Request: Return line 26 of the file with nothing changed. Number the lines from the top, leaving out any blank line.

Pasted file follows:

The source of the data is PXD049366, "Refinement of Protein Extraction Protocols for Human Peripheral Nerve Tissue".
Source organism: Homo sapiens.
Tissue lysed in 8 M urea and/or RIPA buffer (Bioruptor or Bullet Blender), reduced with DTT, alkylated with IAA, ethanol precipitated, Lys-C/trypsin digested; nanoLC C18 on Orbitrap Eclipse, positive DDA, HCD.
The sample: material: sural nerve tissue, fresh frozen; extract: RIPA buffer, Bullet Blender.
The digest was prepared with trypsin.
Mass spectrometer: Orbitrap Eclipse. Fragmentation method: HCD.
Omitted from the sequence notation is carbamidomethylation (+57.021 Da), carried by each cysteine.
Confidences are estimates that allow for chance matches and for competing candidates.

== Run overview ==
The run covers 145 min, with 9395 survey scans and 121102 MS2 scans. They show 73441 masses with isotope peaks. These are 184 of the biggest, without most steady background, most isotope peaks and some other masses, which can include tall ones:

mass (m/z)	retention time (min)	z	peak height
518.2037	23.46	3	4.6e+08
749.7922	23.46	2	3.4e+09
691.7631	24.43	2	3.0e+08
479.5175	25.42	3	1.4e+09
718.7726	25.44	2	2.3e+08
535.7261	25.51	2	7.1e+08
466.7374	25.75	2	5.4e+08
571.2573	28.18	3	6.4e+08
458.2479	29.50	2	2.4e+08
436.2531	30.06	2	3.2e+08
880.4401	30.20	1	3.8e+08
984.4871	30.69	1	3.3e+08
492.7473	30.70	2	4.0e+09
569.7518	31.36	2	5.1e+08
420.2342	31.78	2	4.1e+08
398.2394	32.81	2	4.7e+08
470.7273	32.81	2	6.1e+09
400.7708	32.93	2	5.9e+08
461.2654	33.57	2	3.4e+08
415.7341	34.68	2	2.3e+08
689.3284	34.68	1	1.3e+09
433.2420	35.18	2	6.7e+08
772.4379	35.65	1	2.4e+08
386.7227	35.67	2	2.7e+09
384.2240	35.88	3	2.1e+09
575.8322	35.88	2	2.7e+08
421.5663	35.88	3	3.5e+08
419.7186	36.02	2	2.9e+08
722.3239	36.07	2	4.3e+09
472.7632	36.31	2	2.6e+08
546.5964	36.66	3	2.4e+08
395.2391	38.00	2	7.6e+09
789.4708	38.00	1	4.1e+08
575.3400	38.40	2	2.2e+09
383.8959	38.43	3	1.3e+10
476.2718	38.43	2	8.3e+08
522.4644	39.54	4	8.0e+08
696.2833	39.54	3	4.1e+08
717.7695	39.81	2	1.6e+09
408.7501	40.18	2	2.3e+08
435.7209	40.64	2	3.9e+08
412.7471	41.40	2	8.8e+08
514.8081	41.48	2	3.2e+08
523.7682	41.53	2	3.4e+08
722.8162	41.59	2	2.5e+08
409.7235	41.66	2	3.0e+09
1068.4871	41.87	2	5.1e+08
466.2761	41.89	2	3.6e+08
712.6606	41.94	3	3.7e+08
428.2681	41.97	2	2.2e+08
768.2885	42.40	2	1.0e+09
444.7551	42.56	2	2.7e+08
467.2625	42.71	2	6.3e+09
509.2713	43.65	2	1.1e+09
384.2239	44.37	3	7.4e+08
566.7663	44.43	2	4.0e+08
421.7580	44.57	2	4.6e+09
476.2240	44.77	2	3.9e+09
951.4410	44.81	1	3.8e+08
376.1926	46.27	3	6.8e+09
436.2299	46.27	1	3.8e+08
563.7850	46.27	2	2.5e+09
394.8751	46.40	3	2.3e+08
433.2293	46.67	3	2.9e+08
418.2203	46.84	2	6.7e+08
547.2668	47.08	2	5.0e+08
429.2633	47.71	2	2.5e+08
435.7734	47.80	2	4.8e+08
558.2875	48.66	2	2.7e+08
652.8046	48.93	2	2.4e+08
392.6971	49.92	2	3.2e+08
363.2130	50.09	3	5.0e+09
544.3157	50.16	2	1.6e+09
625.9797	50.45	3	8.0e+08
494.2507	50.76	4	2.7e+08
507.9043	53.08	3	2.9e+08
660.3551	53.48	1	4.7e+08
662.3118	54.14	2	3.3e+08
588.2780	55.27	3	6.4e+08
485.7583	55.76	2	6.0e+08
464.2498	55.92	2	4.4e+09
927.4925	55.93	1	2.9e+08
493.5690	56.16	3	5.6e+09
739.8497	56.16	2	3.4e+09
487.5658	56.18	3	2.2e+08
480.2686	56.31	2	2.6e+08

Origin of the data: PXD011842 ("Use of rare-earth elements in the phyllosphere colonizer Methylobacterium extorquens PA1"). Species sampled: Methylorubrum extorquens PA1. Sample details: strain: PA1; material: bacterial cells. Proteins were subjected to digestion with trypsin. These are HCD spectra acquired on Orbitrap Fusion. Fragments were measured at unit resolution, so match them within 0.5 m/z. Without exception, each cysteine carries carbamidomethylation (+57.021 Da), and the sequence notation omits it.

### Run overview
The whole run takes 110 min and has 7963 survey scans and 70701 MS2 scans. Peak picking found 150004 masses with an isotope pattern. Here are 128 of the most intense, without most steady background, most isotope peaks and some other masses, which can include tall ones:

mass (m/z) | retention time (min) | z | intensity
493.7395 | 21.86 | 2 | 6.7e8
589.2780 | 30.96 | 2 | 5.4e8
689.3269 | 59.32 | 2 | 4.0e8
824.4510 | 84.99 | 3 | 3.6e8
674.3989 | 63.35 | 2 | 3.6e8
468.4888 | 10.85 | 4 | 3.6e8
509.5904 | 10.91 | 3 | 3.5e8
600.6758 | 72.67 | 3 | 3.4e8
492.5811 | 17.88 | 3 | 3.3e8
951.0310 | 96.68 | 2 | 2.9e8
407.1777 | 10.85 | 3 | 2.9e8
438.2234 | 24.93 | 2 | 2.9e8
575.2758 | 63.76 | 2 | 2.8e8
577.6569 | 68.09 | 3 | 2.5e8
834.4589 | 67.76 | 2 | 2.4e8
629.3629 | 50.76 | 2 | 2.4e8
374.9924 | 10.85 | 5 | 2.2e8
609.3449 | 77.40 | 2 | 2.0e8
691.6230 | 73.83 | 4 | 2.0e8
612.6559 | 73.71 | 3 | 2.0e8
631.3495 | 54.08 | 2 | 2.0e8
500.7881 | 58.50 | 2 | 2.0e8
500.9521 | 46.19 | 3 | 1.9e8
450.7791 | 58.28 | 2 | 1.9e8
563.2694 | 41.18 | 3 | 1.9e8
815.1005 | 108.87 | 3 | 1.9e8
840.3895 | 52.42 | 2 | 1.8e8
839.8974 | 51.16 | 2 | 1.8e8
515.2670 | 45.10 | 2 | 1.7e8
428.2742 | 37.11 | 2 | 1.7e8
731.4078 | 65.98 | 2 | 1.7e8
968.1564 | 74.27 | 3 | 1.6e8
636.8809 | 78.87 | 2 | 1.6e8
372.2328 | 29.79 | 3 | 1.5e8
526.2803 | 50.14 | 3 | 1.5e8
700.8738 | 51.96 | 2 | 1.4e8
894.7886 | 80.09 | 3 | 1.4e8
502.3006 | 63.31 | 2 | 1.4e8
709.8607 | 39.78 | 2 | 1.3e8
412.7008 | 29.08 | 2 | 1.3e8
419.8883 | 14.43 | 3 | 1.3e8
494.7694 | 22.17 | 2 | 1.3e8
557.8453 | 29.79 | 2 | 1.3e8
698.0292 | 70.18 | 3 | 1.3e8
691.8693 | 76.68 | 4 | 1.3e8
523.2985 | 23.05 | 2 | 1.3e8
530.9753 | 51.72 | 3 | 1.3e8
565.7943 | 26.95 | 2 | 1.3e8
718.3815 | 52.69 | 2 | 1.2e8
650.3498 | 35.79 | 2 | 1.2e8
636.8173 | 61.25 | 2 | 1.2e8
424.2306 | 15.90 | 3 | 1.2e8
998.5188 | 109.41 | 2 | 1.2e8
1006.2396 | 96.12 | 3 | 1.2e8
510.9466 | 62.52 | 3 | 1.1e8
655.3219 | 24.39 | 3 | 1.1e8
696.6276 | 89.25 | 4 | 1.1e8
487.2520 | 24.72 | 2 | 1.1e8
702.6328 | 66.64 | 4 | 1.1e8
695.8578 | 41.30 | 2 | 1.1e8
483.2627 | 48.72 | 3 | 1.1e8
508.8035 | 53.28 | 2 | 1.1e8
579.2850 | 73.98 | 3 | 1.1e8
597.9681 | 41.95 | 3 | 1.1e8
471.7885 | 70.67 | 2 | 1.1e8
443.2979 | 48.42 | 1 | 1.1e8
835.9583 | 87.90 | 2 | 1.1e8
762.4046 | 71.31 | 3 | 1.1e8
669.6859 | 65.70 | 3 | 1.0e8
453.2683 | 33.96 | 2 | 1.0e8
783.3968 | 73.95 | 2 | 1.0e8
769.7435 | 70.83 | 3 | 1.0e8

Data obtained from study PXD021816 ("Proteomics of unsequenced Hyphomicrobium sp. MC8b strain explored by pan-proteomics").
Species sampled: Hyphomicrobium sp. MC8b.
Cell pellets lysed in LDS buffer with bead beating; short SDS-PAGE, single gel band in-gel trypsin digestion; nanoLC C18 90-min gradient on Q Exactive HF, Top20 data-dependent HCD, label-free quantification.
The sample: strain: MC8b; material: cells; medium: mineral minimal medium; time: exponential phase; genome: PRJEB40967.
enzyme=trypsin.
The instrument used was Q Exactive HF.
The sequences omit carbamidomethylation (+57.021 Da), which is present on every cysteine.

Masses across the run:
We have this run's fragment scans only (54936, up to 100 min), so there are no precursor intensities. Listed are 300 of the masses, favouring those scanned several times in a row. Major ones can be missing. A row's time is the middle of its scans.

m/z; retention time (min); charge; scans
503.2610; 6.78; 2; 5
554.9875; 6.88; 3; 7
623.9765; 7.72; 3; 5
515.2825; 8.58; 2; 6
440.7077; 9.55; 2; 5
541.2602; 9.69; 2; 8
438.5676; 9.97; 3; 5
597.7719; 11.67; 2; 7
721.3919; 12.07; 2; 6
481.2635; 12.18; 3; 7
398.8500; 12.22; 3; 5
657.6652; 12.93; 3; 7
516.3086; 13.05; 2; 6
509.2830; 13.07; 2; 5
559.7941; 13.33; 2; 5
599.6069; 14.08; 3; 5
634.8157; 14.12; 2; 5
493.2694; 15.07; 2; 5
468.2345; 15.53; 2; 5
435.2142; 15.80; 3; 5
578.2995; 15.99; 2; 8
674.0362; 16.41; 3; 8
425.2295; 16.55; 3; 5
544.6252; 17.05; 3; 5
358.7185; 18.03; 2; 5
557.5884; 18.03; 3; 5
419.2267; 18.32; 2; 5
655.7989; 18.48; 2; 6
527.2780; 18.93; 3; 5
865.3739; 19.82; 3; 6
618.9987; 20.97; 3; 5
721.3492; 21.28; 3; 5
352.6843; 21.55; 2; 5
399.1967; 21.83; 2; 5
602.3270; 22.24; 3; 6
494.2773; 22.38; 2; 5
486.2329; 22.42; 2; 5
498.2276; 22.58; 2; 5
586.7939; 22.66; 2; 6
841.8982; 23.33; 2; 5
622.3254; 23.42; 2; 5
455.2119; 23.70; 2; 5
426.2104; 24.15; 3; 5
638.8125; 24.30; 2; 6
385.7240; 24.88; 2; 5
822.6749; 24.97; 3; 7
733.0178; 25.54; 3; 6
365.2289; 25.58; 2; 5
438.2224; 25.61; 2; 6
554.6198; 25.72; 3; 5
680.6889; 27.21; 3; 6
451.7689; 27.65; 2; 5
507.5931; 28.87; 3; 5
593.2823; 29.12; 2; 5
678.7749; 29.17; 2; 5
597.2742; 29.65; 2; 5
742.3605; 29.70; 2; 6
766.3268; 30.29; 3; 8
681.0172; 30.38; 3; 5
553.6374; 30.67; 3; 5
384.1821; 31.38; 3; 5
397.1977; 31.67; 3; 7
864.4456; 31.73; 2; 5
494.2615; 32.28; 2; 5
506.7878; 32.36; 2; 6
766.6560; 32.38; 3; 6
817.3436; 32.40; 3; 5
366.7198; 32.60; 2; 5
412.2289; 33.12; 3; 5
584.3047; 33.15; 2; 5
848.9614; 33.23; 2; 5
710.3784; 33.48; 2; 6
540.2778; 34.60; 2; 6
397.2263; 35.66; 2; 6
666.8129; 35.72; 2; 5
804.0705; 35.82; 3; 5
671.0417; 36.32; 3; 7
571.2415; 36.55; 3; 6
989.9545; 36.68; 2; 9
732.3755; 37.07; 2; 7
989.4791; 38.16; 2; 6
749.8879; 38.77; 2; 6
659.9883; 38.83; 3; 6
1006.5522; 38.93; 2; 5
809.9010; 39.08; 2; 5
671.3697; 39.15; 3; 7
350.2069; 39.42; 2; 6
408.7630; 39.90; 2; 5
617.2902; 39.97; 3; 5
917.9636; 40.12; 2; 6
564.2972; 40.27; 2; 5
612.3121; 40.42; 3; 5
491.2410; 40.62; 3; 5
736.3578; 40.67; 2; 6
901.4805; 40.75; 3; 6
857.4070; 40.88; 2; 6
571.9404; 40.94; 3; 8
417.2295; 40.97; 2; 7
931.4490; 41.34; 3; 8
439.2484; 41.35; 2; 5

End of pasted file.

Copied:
420.2342	31.78	2	4.1e+08